Being but on a quick break from work, this response must be brief. The portion I bolded above does not render a covenant legal or having a legal component, but is in perfect harmony with the Covenant of Grace as administered, as I hope to show that the same forms of conditions referred to above are present under the New Covenant administration as well. I would, in addition to some of the things cited already, direct one to a few New Testament passages: namely, Rev. 2:4-5 and Eph. 6:1-4ish (sorry, I can't check the precise reference at the moment). The second passage shows that, while the promise of remaining in the land may have been typical insofar as it respected Canaan as Canaan, nonetheless the foundation of it is perpetual, or else the Apostle's urging of the promise to New Covenant believers would be meaningless. The first passage also shows that the conditional promises and curses under which the New Covenant is administered (that word is important - for while the promise itself is absolute and unconditional on our part, nevertheless as it is administered it is conditional) are not found simply on a personal level, but on a corporate or ecclesiastical level as well. While the Mosaic administration of the Covenant of Grace was set forth under a predominantly legal form, and the New savors more of the grace which is the substance of both, nevertheless the same forms of conditionality (both personal and corporate) are found in both administrations.
 

TeachingTulip

Puritan Board Sophomore
There is no "mediation" in the Covenant of Works, for that covenant was established with man; causing man moral responsibility to perform said covenant. Which man failed to do or achieve.

I thought Adam was the mediator between God with whom he was covenanted and his spiritual and physical posterity whom he stood for (Romans 5).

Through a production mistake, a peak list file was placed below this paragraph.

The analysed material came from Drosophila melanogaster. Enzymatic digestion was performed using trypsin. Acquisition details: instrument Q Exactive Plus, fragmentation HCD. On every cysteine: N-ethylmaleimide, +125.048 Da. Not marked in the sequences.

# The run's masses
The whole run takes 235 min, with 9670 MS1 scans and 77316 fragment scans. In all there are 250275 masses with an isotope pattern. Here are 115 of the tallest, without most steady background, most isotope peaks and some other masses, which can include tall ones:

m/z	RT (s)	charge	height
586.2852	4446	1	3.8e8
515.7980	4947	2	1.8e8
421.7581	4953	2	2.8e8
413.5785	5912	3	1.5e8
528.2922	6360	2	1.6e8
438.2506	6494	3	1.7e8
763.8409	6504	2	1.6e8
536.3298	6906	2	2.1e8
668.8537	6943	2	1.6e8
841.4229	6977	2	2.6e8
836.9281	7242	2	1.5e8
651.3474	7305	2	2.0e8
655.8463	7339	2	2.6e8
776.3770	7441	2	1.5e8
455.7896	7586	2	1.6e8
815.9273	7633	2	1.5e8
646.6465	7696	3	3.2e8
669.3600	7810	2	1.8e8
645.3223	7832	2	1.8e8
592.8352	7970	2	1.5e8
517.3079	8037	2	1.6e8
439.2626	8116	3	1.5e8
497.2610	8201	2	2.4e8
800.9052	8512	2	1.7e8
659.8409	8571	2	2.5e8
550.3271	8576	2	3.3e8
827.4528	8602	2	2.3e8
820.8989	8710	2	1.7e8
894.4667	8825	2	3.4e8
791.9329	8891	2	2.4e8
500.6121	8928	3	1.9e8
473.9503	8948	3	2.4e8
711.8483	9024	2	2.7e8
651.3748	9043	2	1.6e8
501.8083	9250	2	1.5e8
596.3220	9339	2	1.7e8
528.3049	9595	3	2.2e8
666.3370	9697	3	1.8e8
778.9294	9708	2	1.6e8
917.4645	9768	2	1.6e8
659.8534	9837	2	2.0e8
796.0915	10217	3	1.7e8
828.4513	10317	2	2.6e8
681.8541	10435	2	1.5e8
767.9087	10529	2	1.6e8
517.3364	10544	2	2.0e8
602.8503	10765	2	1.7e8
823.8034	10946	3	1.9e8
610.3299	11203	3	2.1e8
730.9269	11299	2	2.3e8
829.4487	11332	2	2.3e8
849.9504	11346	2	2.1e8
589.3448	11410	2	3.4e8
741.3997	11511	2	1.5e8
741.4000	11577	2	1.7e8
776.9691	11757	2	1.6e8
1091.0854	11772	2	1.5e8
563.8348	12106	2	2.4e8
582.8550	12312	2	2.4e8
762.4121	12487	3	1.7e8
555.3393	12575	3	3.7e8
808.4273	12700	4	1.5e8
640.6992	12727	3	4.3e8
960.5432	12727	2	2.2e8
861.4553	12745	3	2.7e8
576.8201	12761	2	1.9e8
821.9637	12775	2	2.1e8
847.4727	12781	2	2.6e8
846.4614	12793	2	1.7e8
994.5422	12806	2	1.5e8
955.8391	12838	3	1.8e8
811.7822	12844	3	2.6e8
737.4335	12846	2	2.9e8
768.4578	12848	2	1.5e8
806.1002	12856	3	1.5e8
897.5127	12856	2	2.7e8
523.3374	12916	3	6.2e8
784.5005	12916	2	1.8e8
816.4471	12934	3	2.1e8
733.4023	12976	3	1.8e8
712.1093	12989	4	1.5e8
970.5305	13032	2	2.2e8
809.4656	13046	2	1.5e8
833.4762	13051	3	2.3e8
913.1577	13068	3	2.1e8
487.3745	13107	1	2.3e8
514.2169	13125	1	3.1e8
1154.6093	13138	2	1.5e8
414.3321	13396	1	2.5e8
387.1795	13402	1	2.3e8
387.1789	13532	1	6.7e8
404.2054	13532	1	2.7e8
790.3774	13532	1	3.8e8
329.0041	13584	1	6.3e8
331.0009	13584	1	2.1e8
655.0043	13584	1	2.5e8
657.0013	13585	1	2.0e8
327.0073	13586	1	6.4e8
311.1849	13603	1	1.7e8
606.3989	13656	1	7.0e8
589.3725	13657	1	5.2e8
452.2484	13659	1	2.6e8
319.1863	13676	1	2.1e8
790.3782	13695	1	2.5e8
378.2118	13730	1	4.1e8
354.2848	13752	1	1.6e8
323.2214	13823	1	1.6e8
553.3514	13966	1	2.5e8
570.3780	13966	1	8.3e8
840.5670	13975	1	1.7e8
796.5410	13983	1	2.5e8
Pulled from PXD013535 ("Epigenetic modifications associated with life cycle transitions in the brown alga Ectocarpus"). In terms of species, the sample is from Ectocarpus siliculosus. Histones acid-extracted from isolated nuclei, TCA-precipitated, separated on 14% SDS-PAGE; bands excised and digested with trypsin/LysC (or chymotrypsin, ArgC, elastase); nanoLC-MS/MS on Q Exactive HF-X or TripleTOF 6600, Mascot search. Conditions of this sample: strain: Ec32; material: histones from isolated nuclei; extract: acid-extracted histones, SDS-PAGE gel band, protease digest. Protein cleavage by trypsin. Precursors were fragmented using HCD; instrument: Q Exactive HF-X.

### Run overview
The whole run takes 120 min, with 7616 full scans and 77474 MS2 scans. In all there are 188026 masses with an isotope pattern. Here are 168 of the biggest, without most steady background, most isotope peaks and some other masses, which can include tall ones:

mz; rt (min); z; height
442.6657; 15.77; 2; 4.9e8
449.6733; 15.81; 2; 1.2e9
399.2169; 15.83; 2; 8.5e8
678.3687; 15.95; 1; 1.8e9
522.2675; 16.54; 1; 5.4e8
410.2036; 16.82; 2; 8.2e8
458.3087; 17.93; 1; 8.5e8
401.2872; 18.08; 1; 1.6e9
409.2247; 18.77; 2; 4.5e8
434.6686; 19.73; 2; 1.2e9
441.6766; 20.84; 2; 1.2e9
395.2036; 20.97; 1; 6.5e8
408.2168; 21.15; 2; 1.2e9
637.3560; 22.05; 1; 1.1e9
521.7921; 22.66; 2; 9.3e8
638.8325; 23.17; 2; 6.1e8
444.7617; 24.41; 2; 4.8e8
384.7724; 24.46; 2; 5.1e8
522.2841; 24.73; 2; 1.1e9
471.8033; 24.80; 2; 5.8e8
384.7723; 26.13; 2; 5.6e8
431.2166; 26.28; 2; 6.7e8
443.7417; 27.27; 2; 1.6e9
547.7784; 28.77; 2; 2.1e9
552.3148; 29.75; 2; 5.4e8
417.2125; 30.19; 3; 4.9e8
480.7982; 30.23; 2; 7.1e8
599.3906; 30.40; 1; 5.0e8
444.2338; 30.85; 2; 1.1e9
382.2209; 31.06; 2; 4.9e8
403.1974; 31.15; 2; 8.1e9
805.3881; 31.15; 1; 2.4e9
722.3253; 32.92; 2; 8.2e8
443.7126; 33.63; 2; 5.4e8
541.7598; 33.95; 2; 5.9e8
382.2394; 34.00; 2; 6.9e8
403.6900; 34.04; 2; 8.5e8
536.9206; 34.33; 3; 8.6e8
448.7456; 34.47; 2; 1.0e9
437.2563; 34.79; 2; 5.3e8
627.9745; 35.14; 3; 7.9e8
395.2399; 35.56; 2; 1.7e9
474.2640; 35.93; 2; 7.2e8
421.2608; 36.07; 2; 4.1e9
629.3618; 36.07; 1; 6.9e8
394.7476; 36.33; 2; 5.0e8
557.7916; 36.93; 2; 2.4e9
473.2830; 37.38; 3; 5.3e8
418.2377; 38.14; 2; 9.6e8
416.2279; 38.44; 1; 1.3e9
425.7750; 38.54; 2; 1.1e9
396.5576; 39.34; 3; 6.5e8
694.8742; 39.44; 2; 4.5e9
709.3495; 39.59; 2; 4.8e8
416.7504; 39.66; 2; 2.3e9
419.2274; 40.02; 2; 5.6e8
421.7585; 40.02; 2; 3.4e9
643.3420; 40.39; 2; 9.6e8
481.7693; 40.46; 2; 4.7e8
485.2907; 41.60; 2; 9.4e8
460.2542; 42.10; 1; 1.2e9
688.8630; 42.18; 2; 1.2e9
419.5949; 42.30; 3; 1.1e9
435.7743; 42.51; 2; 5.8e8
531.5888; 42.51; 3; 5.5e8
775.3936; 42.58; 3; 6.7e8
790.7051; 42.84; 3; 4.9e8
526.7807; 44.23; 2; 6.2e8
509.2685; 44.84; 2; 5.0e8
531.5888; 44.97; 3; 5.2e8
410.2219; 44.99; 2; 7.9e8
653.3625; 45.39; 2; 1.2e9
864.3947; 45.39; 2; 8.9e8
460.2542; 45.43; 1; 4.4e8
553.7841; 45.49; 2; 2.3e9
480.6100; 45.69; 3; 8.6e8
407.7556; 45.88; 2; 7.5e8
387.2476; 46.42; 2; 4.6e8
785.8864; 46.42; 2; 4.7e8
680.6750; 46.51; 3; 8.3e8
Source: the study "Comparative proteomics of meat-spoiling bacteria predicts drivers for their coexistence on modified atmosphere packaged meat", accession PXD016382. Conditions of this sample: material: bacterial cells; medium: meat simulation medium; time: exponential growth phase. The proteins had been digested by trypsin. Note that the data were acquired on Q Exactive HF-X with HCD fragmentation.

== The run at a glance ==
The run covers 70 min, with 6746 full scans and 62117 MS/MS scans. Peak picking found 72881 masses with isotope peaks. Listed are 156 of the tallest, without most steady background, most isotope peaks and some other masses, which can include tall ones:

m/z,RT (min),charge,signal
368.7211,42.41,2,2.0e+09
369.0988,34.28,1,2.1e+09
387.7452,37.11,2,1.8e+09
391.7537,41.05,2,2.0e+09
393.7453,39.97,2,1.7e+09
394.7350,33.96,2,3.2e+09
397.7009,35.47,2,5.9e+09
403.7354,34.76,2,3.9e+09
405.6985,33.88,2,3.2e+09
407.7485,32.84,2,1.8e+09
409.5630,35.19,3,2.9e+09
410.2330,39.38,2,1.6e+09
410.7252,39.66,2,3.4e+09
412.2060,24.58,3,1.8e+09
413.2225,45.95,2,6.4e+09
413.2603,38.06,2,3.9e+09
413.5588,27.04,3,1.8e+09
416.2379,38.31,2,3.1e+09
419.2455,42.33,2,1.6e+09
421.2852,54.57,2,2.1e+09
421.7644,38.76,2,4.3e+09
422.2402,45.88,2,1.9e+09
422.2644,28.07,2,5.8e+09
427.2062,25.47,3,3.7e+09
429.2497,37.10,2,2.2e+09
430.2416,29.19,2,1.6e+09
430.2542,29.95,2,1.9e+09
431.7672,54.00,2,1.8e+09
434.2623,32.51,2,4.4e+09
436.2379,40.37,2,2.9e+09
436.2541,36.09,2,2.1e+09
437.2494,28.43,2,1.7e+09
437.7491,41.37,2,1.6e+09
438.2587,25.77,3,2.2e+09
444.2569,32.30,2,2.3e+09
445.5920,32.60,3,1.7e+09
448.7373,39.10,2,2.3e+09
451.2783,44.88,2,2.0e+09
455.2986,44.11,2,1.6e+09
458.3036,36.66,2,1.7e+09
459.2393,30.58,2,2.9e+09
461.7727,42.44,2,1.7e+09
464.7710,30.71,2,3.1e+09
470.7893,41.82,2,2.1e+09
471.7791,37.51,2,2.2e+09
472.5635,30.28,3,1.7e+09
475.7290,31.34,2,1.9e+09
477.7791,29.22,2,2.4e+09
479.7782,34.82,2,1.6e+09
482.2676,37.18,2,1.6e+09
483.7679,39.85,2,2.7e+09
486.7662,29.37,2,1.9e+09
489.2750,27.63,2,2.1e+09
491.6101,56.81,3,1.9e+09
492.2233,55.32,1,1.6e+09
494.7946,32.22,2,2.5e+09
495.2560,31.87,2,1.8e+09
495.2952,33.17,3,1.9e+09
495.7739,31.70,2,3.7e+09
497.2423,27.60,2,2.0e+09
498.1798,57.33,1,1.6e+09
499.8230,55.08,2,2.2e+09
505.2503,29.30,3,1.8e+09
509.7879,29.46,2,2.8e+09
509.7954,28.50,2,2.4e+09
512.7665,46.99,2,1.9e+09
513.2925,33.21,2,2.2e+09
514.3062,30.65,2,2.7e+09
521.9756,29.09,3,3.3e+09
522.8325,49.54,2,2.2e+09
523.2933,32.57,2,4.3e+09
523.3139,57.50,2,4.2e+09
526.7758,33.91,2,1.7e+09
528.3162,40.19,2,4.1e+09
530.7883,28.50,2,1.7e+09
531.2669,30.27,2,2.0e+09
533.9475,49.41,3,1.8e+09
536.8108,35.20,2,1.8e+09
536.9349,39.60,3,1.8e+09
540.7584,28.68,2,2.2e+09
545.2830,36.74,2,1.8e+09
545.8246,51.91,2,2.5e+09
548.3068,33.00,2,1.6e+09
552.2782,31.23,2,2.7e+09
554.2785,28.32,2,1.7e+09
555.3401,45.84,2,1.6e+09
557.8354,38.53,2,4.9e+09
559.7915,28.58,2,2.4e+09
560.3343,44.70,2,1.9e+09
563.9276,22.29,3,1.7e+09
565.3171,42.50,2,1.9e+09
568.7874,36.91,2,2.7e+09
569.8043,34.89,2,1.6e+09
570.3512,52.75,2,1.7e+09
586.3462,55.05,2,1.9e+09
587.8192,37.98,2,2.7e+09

Adam was the federal head of humanity; just as Jesus Christ acted as Federal Head of all His spiritual offspring. Jesus represented His people in His righteous works under the Law and acted as Mediator in His substitutional death and resurrection. Distinction between the two offices is necessary, in my opinion, in order to understand and appreciate imputed righteousness.

---------- Post added at 12:37 PM ---------- Previous post was at 12:18 PM ----------

The Book of Hebrews presents the reality of God's wrath presented in the New Covenant as far more severe than the typological pointers to it in the Old Covenant.

Where? Reference please.

I am open to learning about the Mosaic Covenant, which I believe to be a republication of the CofW's, being a mix of wrath and grace, but I truly have never heard it taught that the Covenant of Grace contains any threatening of wrath; let alone more "severe" threatenings than contained in the old CofW's.

Please clarify. Otherwise, the rest of your post makes not sense to me at all.

E.g.
He that despised Moses' law died without mercy under two or three witnesses: Of how much sorer punishment, suppose ye, shall he be thought worthy, who hath trodden under foot the Son of God, and hath counted the blood of the covenant, wherewith he was sanctified, an unholy thing, and hath done despite unto the Spirit of grace? (Heb 10:28-29)


"Now the just shall live by faith: but if any man draw back, my soul shall have no pleasure in him. But we are not of them who draw back unto perdition; but of them that believe to the saving of the soul." Hebrews 10:38-39

This portion gives context and explanation of the earlier threatenings, and reveals they were not given to those justified by faith in Jesus Christ, but to those unregenerated, unbelieving hypocrites in their midst, who would draw back and fall into perdition.